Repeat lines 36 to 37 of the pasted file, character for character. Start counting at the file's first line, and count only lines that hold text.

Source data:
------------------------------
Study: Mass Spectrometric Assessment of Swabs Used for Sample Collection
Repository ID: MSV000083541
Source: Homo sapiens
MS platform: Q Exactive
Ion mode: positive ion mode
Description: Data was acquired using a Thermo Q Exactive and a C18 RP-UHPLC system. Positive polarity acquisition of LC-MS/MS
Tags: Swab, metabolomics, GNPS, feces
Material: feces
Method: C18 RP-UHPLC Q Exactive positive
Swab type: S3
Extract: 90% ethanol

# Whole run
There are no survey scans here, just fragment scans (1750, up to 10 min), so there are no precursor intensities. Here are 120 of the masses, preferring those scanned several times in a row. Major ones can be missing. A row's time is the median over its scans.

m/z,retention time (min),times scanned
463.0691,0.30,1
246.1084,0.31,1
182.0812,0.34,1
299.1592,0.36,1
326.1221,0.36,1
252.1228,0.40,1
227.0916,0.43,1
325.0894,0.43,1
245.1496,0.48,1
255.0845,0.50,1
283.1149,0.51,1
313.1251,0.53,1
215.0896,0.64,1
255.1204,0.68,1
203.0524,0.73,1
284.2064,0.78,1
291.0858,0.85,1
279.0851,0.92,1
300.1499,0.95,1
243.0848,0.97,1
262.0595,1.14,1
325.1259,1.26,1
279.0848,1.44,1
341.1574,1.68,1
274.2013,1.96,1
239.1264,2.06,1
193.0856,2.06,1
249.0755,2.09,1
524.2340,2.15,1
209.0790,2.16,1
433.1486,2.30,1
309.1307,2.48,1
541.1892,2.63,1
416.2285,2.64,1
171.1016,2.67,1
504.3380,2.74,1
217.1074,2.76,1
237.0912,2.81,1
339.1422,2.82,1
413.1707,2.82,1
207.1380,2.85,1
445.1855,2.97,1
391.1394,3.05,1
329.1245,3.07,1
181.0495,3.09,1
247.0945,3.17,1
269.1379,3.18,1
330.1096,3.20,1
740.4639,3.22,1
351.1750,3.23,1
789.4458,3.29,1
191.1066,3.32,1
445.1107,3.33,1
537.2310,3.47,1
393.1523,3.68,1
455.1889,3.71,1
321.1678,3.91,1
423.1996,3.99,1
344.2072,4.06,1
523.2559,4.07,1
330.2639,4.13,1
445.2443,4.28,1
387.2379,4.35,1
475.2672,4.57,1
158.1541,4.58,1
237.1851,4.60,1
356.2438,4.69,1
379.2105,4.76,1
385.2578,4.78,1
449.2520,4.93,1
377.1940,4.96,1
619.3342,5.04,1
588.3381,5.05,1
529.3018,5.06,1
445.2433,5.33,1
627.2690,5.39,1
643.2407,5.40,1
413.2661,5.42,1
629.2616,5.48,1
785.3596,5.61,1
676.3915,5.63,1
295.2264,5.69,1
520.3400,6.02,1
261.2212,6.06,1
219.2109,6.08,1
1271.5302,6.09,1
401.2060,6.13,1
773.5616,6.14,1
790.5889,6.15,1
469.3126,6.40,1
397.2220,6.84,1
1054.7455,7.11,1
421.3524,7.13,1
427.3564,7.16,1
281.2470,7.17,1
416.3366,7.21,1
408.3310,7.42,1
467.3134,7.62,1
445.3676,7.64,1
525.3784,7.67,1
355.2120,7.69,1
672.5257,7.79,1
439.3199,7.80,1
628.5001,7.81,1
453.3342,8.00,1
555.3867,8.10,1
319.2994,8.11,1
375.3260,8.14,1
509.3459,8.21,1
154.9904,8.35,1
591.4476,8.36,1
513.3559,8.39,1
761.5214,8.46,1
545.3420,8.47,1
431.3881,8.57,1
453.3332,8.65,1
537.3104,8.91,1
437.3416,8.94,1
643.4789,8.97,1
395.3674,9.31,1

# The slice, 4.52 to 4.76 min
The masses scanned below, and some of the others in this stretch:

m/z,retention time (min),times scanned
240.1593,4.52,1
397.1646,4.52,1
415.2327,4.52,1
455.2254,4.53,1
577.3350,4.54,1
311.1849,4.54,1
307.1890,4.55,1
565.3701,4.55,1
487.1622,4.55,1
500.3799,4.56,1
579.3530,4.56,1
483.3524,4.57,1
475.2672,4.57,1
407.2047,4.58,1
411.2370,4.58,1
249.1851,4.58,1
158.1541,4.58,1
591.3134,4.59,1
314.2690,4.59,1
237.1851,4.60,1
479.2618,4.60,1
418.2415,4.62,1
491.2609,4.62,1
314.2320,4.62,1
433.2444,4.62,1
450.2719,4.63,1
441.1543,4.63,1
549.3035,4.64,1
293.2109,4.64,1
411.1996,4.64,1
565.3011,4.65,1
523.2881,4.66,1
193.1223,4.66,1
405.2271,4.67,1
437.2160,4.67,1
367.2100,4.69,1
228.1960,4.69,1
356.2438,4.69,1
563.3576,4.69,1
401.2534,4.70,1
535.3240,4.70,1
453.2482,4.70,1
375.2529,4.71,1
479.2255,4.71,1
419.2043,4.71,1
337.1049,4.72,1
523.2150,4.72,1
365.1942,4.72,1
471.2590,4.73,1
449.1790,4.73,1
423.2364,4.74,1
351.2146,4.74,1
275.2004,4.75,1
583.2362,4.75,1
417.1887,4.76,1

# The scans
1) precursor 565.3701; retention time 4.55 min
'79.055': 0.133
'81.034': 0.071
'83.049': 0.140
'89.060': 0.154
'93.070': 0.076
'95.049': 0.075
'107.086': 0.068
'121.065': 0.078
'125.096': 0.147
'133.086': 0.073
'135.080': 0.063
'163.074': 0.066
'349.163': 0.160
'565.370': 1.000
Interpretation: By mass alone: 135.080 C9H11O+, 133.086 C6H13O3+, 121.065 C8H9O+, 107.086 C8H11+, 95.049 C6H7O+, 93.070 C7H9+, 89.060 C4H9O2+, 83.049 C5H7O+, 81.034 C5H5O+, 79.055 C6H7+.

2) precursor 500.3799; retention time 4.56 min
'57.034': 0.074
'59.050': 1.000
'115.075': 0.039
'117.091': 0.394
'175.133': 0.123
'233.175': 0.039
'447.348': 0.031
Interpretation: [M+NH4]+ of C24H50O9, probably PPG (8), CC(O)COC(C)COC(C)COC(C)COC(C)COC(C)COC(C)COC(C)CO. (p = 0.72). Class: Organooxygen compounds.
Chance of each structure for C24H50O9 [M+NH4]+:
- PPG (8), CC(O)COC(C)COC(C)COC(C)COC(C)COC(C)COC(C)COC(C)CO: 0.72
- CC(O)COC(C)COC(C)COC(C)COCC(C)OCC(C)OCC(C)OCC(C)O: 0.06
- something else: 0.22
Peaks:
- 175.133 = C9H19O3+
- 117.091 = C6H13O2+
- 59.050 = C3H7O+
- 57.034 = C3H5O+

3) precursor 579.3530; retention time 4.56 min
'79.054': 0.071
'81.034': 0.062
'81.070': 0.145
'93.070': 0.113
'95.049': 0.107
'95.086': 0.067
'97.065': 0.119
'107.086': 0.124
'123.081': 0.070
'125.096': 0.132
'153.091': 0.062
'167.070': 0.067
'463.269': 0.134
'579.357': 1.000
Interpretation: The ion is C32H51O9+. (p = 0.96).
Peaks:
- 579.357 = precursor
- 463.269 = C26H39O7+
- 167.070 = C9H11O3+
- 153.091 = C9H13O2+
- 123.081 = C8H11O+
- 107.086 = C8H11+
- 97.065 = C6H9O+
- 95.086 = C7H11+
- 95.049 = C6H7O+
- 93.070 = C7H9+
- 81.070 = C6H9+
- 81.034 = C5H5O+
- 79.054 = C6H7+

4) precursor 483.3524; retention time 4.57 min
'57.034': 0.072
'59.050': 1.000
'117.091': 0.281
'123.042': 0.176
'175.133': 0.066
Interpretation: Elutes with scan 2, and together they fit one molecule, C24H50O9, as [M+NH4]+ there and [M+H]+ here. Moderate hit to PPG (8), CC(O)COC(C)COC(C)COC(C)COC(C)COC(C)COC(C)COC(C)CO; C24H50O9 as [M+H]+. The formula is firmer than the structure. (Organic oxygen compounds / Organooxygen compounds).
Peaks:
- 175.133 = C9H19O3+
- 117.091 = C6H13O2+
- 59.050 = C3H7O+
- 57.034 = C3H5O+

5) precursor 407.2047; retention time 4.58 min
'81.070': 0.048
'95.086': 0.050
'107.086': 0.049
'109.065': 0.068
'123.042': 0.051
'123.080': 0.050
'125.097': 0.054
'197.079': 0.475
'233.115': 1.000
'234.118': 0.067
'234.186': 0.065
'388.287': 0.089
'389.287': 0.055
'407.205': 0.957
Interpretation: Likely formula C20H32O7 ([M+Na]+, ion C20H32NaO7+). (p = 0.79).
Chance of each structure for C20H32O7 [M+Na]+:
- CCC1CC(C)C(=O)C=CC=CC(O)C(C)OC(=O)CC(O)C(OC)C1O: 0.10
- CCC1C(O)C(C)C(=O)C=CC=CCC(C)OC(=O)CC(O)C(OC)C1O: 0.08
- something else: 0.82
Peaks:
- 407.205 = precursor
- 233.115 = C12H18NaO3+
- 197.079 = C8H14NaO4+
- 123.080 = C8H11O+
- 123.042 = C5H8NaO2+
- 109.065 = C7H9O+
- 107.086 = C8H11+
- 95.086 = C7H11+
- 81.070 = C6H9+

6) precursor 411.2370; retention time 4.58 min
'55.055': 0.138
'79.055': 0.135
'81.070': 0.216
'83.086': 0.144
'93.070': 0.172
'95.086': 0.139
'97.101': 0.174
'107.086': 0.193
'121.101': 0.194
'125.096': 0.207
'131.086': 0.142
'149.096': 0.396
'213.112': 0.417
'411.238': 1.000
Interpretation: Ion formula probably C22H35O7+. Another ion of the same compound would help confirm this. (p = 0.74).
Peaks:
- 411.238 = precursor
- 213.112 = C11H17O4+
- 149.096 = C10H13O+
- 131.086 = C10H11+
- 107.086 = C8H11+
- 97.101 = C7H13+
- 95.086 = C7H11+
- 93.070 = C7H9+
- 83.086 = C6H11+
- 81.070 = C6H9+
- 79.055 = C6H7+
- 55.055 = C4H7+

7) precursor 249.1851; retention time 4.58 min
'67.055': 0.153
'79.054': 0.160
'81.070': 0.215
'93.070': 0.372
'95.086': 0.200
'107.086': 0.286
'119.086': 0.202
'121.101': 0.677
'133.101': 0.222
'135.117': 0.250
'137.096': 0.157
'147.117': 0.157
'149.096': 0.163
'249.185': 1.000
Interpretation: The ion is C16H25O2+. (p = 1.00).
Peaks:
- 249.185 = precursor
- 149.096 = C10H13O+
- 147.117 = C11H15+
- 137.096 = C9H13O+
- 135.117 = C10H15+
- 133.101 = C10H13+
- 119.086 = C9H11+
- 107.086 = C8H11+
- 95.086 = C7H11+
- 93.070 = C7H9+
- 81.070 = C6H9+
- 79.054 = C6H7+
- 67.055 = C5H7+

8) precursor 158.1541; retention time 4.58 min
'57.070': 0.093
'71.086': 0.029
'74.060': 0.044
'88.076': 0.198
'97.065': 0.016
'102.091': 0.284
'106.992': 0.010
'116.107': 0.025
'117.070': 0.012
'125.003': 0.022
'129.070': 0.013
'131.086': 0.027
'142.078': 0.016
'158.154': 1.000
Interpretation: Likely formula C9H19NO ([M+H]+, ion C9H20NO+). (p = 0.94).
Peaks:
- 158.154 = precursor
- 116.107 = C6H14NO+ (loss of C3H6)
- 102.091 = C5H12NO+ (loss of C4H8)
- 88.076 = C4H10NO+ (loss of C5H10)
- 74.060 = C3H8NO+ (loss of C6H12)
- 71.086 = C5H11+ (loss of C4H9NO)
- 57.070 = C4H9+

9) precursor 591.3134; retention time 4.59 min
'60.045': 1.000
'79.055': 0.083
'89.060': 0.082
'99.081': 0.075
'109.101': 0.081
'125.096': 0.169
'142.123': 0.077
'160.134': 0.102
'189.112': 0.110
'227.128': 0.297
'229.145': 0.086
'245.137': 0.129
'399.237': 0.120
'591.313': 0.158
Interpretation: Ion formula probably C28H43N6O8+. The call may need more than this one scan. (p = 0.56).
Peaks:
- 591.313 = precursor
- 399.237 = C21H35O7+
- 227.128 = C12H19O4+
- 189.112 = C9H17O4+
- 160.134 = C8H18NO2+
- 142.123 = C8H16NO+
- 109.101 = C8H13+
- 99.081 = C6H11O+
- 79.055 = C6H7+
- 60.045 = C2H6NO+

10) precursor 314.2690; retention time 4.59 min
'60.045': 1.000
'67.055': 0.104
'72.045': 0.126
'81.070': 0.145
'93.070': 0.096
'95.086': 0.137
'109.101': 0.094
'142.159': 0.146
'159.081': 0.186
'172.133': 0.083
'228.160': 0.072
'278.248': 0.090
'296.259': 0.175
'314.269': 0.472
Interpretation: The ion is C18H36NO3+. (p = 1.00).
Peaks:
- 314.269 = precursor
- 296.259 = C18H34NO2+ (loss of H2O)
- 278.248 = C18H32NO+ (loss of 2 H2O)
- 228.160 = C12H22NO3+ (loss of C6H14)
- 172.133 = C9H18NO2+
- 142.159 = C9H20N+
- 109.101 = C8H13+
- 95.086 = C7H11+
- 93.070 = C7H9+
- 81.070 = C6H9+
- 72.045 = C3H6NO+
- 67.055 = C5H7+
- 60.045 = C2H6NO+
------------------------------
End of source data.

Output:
325.1259,1.26,1
279.0848,1.44,1